The student news site of Southern Lehigh High School

The Spotlight

The student news site of Southern Lehigh High School

The Spotlight

The student news site of Southern Lehigh High School

The Spotlight

Are social media aesthetics stifling Gen Z’s social progress?

Nicholas Andrew (Flickr)
Recent fashion trends seek to emulate glorified diet culture and drug use promoted by supermodels of the past, like Kate Moss.

Baggy cargo pants, micro skirts, and baby tees have all made a return to teenagers’ closets with the fashion world’s revival of the ‘90s. However, more sinister trends of the past are also emerging from the idealization of this time period. As celebrities and influencers seek to emulate a ‘90s aesthetic, the promotion of diet culture and “social” smoking cannot go unnoticed. 

With celebrities such as Kim Kardashian bragging about losing sixteen pounds in two weeks and Lily-Rose Depp posing with cigarettes on Instagram, Hollywood seems to be sacrificing well-being for the sake of aesthetics. What is most alarming about these trends is idols that teenagers look up to are pushing back against the social progress “Gen Z” distinctively advocates for. With celebrities and influencers partaking in these harmful trends, could the pendulum of social change swing back against this progress? 

The ‘90s were notorious for promoting skinny beauty standards, praising the unrealistic body types of supermodels like Kate Moss. Recent pushback against the “body positivity” movement and usage of weight-loss drugs are reminiscent of these same trends. 

Despite the traction the “body positivity” movement gained over the last decade, critics argue that the mindset of the movement glorifies unhealthy lifestyles. “Body positivity” advocates like singer-songwriter Lizzo have received backlash for promoting an unhealthy mindset. These criticisms, however, often confuse skinny for healthy, forgetting that everyone’s body type is different. 

The backlash against self-love movements is coupled with a push for extreme weight loss. The most recent evidence of this is Americans’ use of the newly FDA-approved weight-loss drug Ozempic. Created to treat diabetes, Ozempic has seen a reported skyrocket in prescriptions after its weight-loss effects were discovered. Trilliant Health found in their report “2023 Trends Shaping the Economy” that healthcare providers wrote out over 9 million prescriptions for Ozempic in the last three months of 2022. 

In addition to the uncharacteristic trends of weight loss in 2023, cigarette smoking has made a comeback as well. Despite record-breaking low reports of cigarette use in teenagers, social media has promoted alarming casual smoking habits. This idea stems from smoking a cigarette once in a while to post pictures online or during social outings. However, the nicotine in cigarettes can be addictive after one use according to a study from the National Library of Medicine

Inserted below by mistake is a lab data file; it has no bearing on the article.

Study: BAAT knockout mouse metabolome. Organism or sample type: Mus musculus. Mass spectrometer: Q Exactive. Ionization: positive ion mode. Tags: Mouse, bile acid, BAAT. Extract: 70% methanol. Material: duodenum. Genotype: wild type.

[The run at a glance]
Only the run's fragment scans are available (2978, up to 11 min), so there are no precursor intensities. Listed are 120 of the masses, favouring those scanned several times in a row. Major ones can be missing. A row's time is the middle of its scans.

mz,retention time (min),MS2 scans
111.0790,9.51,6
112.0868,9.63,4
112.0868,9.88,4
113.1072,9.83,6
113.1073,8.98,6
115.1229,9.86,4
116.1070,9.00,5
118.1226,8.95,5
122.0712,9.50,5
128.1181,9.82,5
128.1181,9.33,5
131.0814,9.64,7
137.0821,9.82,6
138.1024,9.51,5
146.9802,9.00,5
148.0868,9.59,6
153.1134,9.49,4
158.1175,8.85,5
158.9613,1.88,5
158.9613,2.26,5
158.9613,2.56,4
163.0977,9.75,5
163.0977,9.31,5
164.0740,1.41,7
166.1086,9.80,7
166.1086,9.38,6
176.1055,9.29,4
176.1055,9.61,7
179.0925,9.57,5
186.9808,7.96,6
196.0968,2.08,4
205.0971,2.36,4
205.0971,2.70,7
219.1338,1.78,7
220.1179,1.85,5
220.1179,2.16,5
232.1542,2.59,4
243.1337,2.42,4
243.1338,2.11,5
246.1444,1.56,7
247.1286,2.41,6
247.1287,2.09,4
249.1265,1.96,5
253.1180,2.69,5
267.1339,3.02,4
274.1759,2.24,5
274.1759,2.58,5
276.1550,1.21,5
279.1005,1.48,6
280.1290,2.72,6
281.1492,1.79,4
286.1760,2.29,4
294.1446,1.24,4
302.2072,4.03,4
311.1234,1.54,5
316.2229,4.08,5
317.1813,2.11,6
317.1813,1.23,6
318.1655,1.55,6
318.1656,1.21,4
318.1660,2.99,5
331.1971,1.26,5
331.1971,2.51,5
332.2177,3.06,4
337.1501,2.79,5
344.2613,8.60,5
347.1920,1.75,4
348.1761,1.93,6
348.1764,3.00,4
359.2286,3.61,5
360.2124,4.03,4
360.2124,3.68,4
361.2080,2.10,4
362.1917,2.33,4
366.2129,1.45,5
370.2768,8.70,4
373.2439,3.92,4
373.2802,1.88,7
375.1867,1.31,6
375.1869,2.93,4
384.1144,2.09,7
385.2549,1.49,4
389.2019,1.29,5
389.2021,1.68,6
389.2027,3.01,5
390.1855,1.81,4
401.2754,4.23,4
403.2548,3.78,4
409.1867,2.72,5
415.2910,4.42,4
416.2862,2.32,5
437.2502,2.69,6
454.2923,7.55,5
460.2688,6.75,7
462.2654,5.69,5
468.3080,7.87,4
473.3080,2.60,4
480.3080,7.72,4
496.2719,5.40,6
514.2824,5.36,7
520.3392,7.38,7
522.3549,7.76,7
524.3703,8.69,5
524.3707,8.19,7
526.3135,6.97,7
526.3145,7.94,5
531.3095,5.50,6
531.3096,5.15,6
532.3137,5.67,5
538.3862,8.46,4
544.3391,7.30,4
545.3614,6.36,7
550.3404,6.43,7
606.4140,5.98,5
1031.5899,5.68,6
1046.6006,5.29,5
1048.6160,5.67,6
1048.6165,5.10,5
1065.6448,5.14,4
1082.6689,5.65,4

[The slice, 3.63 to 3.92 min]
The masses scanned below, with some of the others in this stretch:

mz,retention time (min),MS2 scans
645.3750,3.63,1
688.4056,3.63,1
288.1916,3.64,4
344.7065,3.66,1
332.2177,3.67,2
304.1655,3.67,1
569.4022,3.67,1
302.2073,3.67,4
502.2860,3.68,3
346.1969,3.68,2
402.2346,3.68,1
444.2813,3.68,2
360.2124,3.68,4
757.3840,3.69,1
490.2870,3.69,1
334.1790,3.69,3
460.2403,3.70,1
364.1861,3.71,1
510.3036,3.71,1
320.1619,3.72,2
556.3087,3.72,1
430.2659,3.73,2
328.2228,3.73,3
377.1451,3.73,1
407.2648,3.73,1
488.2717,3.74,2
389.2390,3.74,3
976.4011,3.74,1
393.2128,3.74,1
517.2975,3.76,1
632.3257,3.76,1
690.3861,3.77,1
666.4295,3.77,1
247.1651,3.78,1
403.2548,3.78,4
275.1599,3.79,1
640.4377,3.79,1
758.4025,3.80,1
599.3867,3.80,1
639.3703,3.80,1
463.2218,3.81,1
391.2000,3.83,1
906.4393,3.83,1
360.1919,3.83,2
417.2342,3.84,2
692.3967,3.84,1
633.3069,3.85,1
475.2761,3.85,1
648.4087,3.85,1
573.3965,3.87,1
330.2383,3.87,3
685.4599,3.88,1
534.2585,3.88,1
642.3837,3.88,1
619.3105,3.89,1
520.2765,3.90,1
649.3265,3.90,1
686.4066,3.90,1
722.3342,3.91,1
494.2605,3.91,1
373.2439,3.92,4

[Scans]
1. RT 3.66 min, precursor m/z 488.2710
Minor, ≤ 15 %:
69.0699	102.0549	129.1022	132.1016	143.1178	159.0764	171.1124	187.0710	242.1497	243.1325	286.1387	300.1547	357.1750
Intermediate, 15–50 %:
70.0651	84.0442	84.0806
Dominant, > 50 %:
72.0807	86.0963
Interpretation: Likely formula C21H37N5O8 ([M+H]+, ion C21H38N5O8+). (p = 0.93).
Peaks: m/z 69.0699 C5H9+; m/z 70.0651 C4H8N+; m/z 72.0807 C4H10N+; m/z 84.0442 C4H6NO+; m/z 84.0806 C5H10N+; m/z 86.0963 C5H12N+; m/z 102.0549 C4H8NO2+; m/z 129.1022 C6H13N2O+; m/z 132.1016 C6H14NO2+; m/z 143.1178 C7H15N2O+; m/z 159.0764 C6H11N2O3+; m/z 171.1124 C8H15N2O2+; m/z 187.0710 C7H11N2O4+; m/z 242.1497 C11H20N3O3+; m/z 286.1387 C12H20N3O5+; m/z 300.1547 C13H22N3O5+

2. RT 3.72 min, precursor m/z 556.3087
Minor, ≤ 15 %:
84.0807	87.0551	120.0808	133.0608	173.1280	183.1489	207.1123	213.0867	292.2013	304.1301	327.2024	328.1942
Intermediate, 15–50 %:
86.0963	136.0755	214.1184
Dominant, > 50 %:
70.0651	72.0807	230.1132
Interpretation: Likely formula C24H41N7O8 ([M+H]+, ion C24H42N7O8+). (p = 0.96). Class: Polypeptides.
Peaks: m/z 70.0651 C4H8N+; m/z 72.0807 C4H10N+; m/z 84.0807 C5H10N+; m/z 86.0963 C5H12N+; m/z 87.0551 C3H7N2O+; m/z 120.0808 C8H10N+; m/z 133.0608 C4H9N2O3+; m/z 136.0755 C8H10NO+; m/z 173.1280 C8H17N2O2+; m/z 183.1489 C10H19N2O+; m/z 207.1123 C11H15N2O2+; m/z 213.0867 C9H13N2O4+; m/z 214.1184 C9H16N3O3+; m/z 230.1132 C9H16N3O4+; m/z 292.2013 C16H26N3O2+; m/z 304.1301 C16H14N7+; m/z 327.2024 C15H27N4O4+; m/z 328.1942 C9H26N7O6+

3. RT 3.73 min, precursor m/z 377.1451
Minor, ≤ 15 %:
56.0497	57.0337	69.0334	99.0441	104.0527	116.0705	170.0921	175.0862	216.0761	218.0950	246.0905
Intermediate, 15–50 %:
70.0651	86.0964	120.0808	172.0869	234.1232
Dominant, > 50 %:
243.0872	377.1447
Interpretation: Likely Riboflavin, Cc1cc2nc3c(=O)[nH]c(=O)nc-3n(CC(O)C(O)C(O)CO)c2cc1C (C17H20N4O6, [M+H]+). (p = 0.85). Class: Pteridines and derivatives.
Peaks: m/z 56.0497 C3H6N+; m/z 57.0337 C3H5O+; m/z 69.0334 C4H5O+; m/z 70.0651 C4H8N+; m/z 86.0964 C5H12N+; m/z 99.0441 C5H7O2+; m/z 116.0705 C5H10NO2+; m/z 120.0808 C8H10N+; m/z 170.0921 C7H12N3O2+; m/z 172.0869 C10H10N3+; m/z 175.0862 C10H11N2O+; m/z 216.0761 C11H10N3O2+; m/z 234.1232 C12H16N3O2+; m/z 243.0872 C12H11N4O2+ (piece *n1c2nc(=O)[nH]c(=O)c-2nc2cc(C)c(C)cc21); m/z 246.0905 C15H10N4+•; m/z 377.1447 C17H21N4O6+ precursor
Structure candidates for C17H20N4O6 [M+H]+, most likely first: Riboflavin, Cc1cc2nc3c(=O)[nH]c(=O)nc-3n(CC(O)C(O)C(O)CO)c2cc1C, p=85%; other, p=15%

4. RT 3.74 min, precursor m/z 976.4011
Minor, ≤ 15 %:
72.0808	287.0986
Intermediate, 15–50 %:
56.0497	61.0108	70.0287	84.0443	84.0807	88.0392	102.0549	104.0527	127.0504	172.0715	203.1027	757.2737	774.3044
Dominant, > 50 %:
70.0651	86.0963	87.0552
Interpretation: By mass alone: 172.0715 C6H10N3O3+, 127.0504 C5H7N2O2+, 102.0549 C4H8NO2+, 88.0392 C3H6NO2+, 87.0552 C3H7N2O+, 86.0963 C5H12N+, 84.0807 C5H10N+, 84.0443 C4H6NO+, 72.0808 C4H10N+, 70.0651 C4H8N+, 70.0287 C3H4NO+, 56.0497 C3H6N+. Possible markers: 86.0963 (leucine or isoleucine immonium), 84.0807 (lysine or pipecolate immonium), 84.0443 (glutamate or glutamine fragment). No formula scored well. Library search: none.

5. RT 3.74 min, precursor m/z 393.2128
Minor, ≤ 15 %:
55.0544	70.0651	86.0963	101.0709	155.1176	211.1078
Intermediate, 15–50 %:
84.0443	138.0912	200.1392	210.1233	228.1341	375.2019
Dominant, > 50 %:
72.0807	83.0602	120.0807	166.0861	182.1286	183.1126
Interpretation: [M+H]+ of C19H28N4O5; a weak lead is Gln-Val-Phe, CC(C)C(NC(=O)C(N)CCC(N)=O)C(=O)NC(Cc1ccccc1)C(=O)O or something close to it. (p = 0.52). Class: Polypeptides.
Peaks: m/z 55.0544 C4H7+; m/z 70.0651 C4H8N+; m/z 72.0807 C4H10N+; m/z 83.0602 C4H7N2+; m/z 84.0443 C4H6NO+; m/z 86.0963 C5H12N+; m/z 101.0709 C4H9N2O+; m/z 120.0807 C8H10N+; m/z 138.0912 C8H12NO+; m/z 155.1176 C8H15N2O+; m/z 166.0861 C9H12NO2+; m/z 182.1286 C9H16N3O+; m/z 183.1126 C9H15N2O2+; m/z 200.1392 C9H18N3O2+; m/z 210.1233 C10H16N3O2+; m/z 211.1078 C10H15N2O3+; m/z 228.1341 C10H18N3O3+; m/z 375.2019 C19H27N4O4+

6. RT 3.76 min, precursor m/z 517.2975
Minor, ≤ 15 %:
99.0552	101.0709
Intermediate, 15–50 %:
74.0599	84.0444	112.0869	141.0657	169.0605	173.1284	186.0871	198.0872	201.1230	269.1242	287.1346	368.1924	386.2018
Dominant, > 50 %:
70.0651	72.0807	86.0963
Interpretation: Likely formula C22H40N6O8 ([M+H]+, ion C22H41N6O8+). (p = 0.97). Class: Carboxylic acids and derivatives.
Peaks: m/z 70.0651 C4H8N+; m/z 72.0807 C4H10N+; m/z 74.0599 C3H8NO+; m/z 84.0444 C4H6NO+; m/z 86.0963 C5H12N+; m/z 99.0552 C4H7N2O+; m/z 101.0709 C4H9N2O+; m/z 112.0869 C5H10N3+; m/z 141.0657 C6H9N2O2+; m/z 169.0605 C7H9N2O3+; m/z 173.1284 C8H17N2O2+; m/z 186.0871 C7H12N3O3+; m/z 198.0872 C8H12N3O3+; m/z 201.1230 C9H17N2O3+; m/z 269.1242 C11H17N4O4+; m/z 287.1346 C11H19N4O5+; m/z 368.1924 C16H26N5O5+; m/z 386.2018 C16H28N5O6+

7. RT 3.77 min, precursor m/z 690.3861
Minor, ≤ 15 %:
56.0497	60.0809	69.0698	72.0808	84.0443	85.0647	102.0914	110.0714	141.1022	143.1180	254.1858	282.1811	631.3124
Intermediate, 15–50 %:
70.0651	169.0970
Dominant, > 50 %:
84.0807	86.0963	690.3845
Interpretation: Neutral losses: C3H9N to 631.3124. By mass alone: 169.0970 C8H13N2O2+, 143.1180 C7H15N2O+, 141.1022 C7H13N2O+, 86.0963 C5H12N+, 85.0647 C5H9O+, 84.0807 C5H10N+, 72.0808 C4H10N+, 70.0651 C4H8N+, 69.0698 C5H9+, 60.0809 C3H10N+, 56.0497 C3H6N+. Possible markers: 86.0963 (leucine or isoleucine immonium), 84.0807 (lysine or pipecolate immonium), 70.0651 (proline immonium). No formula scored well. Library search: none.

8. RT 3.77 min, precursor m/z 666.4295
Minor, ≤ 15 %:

“I believe that social media normalizes and influences drug use,” senior Morgan Davies says. “It tries to make it aesthetic and cool, but in reality, it is extremely harmful for our bodies.”

 In an age where teenagers will do anything for attention on social media, these influences are extremely dangerous. It is easy to get caught up in chasing an aesthetic and disregard the gravity of these decisions. 

Outside of social media, celebrities are using cigarettes as accessories to red-carpet events. For instance, young movie star Lily-Rose Depp showed up to the premiere of her new show “The Idol” in June 2023, flaunting her cigarette on the red carpet. Additionally, Cole Sprouse recently smoked a cigarette throughout the entirety of his latest interview on Alexandra Cooper’s podcast. 

With these behaviors becoming more normalized, celebrities are seeking to emulate this time period to accentuate their online and public personas. This recent influx of negative social trends could prey on impressionable youth struggling with their own body image or addiction issues. 

Although social media is currently spreading these trends, some stars are using the internet to push out positive messages for their fans. On “Late Night with Seth Meyers,” singer-songwriter Dua Lipa opened up about her decision to quit smoking for her health and vocal performance. Since her announcements, clips from the show have been spread on social platforms and pictures of her smoking have been removed from her Instagram.

When social media is used to share moments of honesty and vulnerability, it can help people find resonance with the obstacles they face.

“I think if social media is used correctly just like anything it can be a valuable tool for change,” Southern Lehigh High School health teacher Mrs. Megan Kane says.  

Nonetheless, celebrities should be mindful of what trends they blindly follow or time periods they romanticize. Failure to consider the history of these fashion movements demonstrates these icons’ ignorance of the societal issues they stir up. Additionally, the icons that Gen Z grants a platform to, such as Depp and Sprouse, should model the values they hold. Let’s leave diets and smoking in the past for good. 

About the Contributor
Gianna Cusumano
Gianna Cusumano, Features Editor
Junior Gianna Cusumano is a third-year staff reporter and the current Features editor of Spotlight. She is the vice president of her class, the treasurer of Habitat of Humanity, along with being involved in National Honors Society and Mini-Thon. Her hobbies include swimming, writing, and reading. She swims yearound for the high school team and a club team. One of her favorite films is the rom-com Crazy Rich Asians. After high school, Gianna is interested in studying English or Pre-Law in the future.